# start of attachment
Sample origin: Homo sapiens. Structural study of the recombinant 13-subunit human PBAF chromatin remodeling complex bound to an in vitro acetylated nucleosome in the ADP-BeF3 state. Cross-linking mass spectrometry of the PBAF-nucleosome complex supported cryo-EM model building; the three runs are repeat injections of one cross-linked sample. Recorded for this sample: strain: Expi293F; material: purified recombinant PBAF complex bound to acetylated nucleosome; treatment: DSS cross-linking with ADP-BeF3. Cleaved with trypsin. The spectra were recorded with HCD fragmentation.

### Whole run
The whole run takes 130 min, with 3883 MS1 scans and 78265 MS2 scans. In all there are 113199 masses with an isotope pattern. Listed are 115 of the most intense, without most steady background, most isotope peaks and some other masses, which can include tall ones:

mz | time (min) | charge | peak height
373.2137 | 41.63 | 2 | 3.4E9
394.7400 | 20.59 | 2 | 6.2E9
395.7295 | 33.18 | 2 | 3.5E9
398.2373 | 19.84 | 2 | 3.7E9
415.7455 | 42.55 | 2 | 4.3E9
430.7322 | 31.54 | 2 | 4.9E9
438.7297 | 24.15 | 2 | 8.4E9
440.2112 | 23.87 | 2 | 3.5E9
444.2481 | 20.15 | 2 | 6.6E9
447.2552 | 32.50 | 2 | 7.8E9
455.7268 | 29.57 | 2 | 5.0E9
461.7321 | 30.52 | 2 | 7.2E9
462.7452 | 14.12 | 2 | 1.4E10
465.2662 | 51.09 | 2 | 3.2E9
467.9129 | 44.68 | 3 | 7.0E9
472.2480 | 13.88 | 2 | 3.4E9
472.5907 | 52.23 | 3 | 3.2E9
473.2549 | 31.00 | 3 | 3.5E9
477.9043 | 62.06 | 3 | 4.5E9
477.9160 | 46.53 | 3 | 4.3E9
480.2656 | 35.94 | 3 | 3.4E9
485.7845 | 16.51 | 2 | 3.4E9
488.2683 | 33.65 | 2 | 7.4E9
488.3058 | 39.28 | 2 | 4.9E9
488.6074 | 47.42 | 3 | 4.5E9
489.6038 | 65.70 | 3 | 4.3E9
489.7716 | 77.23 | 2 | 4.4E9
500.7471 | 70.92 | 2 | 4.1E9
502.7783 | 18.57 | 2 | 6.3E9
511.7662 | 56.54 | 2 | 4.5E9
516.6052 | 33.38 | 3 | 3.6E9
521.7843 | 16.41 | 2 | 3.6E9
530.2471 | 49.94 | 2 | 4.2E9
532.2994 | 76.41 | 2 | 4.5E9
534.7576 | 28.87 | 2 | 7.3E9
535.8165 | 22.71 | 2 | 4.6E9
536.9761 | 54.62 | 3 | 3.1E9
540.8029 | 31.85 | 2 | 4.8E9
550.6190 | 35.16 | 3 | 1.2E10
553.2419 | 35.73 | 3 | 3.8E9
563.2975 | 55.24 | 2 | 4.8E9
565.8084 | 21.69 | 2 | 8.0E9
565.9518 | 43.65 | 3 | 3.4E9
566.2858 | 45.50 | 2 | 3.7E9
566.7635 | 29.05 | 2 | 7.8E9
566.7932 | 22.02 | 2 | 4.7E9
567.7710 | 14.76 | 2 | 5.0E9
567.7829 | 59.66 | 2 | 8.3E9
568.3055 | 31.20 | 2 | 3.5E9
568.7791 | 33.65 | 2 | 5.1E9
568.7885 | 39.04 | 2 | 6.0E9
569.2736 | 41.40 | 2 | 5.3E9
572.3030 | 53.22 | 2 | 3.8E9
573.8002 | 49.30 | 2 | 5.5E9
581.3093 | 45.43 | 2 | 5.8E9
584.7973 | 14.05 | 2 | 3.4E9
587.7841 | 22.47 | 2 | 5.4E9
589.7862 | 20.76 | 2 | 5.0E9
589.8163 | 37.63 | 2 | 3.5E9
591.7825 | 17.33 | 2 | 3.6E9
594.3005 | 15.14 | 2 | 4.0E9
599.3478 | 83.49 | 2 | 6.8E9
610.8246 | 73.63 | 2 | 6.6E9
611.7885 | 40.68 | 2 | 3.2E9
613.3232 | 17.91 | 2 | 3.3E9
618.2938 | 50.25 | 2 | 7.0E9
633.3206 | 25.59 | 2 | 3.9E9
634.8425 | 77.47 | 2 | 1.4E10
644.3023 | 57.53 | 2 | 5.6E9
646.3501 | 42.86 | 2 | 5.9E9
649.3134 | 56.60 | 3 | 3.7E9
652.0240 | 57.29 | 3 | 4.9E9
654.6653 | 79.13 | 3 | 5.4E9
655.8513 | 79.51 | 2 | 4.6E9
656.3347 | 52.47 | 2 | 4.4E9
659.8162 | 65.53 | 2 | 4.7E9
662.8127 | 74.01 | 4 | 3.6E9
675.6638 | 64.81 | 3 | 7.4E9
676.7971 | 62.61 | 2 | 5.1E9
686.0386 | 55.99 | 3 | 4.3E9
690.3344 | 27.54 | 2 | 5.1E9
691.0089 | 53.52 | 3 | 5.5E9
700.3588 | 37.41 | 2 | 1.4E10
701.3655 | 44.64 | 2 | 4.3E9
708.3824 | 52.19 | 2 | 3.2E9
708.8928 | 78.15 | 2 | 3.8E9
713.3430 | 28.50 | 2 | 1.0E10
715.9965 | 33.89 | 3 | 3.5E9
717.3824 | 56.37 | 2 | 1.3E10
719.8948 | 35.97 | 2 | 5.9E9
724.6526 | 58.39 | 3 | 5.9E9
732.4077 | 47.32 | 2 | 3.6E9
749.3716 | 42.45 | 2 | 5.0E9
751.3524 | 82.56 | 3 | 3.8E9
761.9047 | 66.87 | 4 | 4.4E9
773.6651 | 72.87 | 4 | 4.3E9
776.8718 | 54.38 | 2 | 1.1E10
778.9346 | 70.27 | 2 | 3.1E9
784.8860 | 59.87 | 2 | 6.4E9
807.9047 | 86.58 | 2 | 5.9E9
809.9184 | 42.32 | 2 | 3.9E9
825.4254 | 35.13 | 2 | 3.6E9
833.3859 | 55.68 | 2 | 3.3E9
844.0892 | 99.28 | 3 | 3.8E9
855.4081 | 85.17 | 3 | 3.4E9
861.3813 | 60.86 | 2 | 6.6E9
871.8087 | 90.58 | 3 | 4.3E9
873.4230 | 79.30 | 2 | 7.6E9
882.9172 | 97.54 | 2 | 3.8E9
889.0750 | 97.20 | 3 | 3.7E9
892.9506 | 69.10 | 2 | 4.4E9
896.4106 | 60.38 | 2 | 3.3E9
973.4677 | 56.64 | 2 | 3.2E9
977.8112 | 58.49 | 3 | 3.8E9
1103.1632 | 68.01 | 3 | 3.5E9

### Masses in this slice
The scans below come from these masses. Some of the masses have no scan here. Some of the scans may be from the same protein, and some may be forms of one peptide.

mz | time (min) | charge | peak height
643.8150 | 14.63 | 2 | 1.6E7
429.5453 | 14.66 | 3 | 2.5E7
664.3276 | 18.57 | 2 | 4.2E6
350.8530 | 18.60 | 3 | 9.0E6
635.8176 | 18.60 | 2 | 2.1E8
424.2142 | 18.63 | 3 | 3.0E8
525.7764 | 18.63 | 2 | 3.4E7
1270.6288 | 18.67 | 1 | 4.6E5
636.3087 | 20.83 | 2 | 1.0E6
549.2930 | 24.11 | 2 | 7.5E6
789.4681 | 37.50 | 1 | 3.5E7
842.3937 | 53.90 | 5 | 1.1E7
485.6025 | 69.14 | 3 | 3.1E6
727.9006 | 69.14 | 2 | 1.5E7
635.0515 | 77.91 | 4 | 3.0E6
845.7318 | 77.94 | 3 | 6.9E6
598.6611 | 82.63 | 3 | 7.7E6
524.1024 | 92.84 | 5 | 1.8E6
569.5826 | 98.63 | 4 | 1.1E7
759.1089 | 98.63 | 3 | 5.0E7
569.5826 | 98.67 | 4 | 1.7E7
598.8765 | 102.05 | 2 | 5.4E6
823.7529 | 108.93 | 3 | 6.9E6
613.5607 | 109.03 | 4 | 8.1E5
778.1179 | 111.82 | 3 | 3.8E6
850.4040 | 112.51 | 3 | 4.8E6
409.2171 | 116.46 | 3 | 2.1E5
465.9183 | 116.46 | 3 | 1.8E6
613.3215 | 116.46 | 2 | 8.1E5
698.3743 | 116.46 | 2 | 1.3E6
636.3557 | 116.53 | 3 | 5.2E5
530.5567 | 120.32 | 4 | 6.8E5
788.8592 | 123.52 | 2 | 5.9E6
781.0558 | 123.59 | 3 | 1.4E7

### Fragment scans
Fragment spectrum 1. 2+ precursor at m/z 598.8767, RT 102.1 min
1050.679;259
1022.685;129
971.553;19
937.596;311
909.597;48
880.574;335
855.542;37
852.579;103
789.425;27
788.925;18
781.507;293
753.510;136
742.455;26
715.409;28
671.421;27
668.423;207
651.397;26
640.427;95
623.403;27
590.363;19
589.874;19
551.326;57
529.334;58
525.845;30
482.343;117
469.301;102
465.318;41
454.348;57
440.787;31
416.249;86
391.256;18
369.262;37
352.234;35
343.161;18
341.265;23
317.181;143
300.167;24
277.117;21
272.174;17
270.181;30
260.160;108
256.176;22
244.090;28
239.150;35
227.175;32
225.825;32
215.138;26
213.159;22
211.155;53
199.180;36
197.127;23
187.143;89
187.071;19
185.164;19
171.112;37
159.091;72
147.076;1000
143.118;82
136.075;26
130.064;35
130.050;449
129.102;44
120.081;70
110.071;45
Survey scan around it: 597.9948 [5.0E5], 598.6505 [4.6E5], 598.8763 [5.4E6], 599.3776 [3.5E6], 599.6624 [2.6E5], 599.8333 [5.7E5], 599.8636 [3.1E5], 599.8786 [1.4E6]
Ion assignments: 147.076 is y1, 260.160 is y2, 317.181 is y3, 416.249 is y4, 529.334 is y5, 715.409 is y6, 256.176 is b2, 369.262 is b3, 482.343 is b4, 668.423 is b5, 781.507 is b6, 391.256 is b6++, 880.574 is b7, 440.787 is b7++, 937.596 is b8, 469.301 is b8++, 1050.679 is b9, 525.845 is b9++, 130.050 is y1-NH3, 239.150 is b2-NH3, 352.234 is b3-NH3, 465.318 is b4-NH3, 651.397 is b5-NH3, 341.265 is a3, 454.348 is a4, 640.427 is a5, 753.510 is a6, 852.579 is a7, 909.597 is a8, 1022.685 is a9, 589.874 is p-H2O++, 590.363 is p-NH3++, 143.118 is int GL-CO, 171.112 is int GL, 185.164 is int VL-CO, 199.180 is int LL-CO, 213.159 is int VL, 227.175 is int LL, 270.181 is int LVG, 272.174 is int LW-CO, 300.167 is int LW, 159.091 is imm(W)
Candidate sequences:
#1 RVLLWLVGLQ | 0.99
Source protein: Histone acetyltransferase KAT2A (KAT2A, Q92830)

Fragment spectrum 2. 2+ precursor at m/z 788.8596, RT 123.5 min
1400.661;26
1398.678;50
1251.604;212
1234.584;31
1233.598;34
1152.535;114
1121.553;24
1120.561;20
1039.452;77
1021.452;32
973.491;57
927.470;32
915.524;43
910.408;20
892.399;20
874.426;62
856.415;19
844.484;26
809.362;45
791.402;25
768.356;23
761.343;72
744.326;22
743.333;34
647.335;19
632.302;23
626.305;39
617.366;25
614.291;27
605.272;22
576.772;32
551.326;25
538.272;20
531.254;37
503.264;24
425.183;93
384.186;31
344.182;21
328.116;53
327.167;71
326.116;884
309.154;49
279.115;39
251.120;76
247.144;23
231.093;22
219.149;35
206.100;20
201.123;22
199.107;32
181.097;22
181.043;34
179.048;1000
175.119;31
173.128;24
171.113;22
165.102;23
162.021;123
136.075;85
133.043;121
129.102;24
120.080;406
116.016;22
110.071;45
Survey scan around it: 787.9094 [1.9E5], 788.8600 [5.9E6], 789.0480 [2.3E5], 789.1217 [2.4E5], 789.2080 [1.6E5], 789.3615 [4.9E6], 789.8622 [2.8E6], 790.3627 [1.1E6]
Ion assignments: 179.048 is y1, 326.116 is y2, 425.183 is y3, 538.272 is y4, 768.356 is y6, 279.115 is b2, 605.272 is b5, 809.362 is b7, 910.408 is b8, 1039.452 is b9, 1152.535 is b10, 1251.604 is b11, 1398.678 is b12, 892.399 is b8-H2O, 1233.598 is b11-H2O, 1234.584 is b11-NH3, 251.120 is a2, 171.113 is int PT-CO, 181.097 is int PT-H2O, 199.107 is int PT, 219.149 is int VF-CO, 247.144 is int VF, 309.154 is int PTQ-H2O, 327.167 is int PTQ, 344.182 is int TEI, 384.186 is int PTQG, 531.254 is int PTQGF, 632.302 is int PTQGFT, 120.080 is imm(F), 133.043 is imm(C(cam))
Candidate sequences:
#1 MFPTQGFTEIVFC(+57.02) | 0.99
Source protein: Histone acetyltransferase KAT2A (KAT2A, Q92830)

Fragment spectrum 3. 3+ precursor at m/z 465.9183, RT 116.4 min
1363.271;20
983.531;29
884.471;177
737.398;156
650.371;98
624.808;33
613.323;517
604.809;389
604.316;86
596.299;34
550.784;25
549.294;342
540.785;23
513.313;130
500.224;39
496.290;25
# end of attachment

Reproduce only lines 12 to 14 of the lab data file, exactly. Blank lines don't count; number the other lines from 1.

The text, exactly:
440.2112 | 23.87 | 2 | 3.5E9
444.2481 | 20.15 | 2 | 6.6E9
447.2552 | 32.50 | 2 | 7.8E9